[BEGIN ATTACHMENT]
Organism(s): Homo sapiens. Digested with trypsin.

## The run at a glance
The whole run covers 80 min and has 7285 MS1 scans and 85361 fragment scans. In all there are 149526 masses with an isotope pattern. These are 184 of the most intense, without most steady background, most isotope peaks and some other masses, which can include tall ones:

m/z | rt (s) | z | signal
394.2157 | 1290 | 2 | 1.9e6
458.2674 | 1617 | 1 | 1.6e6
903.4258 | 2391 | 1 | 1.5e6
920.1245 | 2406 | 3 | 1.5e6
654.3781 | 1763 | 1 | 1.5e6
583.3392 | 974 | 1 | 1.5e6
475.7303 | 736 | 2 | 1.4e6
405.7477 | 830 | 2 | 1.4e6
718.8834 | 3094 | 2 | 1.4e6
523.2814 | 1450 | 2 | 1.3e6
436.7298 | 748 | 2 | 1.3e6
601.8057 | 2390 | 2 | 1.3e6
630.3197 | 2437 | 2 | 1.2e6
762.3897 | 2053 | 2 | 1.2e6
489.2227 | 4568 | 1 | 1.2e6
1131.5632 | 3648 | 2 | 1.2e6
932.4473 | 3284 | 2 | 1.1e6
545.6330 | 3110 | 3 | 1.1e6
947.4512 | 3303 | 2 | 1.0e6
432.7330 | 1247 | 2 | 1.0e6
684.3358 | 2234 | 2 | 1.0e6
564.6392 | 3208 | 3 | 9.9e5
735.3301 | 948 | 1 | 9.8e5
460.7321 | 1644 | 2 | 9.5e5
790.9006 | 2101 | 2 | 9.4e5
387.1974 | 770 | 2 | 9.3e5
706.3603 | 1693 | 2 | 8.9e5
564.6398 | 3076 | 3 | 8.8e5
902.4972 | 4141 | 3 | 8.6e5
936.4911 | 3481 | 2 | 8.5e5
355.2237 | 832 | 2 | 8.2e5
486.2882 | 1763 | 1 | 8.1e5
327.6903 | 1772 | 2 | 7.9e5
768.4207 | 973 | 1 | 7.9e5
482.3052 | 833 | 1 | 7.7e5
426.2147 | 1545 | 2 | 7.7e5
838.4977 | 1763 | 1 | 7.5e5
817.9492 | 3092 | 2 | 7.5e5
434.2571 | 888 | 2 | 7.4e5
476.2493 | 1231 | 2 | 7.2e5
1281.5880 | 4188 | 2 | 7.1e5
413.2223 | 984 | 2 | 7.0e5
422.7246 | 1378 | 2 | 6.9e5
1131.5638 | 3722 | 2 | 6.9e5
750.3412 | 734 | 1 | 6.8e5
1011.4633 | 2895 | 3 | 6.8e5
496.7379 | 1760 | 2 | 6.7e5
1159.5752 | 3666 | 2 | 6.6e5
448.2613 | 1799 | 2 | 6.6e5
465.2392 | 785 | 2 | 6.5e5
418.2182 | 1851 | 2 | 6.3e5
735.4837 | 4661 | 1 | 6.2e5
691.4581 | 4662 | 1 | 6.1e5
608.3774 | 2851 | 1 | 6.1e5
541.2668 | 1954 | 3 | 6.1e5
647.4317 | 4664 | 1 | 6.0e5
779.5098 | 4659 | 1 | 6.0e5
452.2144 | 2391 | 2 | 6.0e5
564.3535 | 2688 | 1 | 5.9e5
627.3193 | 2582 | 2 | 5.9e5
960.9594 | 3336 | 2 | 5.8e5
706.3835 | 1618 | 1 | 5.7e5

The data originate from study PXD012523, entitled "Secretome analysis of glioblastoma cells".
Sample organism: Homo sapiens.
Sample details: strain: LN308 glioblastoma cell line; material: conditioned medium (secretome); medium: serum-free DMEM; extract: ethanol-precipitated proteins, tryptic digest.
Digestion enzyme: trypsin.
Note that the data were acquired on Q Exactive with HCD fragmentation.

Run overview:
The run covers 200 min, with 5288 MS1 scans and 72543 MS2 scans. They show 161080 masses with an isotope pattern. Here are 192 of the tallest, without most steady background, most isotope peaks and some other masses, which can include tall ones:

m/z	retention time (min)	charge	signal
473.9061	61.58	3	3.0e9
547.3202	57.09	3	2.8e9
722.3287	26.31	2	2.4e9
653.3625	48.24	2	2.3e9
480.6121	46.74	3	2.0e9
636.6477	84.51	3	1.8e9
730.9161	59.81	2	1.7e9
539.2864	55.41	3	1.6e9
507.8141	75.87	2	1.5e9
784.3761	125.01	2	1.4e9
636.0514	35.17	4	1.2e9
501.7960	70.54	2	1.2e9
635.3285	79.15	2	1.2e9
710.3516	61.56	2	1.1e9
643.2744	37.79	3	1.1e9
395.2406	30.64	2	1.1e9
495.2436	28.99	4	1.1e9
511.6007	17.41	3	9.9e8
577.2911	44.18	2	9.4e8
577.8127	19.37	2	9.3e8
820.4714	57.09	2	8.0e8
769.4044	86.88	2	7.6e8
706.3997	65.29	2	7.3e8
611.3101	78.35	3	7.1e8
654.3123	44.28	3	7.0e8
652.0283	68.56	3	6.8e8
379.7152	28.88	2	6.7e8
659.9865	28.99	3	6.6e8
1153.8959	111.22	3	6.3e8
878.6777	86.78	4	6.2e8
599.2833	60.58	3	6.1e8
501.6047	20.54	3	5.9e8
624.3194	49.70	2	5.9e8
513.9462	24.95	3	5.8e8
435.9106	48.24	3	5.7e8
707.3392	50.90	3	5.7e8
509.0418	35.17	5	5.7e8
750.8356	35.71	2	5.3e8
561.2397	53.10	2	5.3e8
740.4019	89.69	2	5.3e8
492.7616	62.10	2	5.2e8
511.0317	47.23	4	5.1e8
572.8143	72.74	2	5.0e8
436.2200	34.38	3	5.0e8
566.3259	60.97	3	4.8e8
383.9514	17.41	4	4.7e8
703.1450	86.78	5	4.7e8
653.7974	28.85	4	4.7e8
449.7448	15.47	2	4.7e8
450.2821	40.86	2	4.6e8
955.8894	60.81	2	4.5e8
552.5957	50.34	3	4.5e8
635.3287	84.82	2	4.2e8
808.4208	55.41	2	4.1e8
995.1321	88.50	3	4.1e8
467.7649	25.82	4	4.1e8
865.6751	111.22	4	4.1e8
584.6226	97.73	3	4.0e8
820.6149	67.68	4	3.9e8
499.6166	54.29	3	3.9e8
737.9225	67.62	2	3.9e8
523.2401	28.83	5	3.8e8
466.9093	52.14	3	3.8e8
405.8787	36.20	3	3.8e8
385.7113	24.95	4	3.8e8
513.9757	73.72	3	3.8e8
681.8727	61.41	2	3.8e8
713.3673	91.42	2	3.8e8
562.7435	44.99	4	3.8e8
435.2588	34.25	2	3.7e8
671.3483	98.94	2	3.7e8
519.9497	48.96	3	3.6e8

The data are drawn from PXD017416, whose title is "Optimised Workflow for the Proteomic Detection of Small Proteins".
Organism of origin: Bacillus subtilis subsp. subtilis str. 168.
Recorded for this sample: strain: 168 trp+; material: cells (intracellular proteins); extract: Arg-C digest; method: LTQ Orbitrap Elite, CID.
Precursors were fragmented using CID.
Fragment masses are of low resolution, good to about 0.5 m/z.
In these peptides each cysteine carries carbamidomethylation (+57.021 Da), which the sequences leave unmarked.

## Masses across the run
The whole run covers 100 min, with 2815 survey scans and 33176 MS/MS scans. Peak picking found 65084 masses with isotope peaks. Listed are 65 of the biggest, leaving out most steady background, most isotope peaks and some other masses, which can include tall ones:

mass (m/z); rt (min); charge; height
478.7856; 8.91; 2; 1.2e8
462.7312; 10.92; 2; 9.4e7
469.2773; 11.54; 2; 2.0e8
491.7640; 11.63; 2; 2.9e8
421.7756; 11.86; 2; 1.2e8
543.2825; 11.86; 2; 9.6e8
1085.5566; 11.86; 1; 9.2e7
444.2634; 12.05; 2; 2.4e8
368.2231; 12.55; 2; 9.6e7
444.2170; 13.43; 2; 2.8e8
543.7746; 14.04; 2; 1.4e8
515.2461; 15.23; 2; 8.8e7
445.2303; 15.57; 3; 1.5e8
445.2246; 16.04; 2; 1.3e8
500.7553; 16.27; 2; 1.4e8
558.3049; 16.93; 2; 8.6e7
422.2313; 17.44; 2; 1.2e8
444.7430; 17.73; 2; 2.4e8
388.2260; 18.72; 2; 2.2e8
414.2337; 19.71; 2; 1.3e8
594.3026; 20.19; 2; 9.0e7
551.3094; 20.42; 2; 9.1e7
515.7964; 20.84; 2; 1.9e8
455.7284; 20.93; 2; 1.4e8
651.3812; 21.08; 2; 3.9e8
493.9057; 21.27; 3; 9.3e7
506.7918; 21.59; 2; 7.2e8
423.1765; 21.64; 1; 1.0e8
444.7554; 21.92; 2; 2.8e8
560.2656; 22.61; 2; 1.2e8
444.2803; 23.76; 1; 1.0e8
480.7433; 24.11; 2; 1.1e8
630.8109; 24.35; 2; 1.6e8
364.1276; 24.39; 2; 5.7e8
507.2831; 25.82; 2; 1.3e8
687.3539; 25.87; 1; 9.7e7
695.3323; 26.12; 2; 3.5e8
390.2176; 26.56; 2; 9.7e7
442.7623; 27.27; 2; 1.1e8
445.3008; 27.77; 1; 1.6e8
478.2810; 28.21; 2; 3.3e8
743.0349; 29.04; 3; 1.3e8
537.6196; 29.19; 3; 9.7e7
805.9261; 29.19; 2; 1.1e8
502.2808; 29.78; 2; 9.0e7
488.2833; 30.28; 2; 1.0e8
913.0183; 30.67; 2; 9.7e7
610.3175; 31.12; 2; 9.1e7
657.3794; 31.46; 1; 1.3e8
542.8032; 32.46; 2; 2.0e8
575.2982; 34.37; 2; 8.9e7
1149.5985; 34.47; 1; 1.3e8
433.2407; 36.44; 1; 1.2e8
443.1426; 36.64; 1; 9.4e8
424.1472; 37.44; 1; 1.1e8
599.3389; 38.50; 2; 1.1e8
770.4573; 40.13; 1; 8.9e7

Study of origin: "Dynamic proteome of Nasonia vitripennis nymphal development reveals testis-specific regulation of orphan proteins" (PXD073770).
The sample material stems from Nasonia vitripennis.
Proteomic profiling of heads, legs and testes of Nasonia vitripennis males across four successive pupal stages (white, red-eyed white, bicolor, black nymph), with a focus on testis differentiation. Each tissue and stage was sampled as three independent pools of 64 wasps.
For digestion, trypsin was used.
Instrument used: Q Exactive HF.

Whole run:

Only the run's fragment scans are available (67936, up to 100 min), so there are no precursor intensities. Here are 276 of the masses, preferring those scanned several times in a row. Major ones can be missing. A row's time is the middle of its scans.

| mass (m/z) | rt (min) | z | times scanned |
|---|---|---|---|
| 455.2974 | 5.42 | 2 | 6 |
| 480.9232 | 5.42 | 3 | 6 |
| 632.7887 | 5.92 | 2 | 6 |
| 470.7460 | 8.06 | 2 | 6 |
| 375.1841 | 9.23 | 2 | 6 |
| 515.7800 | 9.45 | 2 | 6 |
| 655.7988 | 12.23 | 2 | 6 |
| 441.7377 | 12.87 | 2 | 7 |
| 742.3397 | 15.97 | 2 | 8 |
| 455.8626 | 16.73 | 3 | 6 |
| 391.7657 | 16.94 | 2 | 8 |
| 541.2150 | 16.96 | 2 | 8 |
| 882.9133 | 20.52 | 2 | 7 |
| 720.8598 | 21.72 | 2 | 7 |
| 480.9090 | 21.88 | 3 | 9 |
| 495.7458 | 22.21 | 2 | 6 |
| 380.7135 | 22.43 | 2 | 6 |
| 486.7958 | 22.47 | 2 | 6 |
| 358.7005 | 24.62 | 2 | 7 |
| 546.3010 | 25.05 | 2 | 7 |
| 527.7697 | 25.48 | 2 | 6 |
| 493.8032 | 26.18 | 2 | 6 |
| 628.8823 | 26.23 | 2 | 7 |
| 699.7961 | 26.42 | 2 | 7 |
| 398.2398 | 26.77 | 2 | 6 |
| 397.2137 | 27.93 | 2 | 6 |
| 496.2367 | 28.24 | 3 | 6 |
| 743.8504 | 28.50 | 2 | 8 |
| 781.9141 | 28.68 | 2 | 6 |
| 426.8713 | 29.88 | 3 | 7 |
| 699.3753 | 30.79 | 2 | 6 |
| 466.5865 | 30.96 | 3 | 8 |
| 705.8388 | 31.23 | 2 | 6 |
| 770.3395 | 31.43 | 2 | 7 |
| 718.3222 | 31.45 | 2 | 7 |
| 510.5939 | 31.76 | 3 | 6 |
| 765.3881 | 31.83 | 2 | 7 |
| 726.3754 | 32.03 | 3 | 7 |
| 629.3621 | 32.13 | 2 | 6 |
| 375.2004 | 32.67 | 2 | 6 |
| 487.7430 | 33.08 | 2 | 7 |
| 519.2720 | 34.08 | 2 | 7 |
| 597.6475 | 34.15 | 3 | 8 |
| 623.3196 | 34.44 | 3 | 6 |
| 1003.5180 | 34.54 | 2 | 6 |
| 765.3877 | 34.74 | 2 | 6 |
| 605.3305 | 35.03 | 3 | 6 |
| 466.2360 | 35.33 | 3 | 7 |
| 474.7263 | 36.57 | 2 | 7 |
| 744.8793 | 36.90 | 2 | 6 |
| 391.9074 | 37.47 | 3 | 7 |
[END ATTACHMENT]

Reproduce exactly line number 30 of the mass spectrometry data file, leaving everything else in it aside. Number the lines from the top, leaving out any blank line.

387.1974 | 770 | 2 | 9.3e5